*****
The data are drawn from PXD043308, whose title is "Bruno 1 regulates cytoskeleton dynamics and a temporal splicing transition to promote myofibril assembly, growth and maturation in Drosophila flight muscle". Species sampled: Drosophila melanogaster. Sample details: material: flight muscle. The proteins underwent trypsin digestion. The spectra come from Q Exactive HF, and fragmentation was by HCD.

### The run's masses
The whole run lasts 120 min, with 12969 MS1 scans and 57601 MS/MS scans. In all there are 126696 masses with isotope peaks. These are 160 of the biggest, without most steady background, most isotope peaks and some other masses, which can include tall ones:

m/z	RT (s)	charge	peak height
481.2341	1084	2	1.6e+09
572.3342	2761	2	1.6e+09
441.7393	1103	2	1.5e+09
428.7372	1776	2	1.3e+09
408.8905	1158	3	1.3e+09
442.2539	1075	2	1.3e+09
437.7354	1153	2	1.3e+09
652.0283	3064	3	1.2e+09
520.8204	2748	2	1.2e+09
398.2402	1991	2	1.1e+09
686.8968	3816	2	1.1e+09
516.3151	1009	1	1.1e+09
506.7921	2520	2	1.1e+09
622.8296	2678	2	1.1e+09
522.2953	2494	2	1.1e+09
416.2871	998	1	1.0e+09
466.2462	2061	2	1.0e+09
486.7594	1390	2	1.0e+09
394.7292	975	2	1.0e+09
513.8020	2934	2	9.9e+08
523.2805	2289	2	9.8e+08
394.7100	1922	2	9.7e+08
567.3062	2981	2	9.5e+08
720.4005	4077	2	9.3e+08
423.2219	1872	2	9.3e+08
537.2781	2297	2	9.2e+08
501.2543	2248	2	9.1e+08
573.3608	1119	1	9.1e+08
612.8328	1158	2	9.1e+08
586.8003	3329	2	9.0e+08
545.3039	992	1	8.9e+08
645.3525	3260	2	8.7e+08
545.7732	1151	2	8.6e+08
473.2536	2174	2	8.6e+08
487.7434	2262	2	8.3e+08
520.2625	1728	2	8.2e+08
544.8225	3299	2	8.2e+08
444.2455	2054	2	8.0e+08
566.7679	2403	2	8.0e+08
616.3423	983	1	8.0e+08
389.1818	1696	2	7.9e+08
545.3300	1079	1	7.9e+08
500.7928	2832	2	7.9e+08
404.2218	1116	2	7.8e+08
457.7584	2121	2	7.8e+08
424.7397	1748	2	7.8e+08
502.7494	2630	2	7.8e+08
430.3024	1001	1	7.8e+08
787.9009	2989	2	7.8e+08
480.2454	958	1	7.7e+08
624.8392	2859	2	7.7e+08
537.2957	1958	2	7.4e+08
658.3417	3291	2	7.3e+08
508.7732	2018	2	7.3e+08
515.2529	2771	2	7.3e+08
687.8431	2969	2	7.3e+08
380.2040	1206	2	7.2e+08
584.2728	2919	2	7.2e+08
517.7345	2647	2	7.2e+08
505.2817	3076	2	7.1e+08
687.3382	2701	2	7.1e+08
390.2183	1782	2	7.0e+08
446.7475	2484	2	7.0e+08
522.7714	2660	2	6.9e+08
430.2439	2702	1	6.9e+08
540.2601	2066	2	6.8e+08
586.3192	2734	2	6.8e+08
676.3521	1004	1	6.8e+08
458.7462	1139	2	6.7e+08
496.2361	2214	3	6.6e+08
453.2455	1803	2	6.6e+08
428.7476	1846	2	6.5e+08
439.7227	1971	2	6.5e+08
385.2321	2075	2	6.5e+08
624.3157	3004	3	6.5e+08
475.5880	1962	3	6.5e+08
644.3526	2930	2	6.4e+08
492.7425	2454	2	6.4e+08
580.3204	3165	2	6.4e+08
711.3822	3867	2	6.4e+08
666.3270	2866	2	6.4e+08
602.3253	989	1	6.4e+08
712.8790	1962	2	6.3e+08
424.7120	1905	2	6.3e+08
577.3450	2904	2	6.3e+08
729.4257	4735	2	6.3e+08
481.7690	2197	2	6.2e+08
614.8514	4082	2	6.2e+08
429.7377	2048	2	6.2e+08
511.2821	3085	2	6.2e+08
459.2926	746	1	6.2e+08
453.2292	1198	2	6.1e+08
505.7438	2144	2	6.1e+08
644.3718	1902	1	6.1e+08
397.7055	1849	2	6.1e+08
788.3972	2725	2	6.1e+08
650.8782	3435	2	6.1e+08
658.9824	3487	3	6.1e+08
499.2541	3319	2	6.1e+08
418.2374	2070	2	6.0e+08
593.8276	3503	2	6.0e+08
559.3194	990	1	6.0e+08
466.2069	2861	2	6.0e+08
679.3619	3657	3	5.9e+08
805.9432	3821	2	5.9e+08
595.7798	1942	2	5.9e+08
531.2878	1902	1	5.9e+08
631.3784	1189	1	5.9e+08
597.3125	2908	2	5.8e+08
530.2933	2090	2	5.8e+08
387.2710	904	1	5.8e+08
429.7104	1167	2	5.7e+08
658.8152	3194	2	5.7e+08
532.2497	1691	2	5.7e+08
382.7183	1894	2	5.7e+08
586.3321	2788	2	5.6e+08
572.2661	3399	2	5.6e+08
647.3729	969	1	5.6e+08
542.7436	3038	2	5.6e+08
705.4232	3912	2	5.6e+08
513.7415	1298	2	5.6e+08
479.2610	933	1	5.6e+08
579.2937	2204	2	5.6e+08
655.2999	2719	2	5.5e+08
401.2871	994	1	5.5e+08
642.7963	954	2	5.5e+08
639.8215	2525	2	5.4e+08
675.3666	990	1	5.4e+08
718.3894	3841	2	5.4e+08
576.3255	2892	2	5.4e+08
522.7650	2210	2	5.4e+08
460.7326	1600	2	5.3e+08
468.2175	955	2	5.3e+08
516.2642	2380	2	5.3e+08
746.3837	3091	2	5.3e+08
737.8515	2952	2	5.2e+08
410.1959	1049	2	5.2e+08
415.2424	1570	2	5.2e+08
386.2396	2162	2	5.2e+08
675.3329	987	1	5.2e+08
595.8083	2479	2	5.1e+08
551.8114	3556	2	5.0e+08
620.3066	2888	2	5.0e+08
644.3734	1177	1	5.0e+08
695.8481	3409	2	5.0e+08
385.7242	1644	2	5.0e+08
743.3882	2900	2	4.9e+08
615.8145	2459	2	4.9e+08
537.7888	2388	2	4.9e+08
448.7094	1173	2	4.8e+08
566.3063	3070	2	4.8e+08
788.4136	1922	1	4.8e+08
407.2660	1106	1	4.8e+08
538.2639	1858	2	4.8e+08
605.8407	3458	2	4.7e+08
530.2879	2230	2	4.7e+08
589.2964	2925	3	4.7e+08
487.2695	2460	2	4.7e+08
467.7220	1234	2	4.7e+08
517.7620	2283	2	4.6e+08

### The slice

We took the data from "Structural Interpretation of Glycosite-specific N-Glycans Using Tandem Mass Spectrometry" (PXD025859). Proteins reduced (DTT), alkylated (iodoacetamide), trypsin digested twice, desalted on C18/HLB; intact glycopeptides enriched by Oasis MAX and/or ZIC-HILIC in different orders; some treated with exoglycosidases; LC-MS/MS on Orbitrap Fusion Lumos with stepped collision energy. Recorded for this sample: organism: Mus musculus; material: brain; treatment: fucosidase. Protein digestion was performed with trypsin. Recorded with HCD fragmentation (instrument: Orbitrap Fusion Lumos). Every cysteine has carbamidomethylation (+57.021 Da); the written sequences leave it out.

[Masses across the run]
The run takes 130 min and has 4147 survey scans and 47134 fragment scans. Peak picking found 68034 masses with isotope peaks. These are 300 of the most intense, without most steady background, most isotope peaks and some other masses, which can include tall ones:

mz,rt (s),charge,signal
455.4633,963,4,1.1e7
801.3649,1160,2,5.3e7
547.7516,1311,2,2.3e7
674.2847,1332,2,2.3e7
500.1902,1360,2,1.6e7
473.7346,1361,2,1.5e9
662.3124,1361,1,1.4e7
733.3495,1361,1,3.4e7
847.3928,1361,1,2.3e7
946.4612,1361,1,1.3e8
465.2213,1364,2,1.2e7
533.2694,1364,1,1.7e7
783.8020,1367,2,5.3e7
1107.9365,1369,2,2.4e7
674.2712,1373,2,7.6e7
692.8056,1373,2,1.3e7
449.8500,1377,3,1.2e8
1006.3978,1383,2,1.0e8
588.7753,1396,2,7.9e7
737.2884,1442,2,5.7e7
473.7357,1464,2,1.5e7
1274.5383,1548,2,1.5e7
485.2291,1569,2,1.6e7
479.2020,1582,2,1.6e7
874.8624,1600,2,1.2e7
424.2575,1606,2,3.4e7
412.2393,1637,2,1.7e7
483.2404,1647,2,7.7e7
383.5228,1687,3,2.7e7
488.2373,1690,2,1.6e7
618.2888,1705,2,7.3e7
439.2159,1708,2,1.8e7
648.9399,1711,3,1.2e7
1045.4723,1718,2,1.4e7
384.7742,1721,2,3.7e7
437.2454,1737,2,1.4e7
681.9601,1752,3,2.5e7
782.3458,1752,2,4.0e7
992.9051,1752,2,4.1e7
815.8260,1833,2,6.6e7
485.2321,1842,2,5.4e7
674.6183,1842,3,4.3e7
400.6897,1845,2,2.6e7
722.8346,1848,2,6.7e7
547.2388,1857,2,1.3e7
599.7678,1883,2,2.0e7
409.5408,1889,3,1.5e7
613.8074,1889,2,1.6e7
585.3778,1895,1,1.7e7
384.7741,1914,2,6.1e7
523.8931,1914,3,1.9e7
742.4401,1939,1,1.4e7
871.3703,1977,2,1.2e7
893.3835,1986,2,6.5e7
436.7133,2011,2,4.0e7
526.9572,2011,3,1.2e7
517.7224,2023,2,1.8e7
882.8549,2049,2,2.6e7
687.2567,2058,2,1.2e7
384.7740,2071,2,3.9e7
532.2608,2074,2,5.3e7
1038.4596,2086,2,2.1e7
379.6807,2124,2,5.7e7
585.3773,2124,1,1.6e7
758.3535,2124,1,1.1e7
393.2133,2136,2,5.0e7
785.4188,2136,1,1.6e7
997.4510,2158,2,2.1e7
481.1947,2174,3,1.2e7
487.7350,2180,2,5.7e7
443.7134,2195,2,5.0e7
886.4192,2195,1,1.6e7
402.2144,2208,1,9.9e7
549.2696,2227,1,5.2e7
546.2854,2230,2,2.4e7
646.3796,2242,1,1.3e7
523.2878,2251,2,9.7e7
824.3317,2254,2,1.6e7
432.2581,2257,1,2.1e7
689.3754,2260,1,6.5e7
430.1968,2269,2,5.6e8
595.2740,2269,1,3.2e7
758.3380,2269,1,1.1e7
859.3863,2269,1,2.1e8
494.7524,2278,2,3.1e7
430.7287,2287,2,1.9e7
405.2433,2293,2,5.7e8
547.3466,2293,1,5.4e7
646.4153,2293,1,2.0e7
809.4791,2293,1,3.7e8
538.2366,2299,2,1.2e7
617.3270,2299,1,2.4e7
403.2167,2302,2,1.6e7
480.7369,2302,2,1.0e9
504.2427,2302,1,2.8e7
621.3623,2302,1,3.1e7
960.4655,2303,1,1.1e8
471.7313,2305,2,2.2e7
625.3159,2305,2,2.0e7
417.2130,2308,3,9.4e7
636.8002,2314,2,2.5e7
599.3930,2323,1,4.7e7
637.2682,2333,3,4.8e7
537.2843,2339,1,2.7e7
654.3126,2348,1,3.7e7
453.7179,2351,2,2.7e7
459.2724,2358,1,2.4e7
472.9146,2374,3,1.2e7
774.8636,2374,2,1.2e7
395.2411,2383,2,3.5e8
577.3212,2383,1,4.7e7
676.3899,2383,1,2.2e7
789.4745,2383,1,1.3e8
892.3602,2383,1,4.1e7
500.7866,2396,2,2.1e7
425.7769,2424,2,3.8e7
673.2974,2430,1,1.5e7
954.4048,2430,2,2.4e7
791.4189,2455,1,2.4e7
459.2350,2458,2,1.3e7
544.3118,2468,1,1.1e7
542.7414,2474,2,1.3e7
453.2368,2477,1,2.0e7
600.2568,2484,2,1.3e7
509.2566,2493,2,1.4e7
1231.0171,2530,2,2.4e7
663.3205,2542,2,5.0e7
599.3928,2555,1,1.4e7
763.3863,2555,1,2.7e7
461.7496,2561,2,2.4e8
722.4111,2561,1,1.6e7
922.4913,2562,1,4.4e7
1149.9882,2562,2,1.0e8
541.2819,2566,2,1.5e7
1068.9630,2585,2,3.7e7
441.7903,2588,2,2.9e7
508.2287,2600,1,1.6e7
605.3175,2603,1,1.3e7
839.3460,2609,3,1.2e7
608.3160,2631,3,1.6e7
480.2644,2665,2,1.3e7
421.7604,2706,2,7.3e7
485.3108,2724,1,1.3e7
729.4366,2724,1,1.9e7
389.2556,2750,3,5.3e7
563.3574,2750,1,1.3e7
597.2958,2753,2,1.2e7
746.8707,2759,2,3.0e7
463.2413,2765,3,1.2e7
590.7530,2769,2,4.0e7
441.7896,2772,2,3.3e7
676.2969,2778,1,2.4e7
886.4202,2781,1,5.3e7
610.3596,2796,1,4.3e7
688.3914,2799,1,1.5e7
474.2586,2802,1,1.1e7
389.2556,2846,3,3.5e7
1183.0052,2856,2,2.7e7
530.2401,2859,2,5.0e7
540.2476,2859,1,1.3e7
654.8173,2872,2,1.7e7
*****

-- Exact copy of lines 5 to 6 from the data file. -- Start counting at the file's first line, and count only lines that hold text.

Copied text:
481.2341	1084	2	1.6e+09
572.3342	2761	2	1.6e+09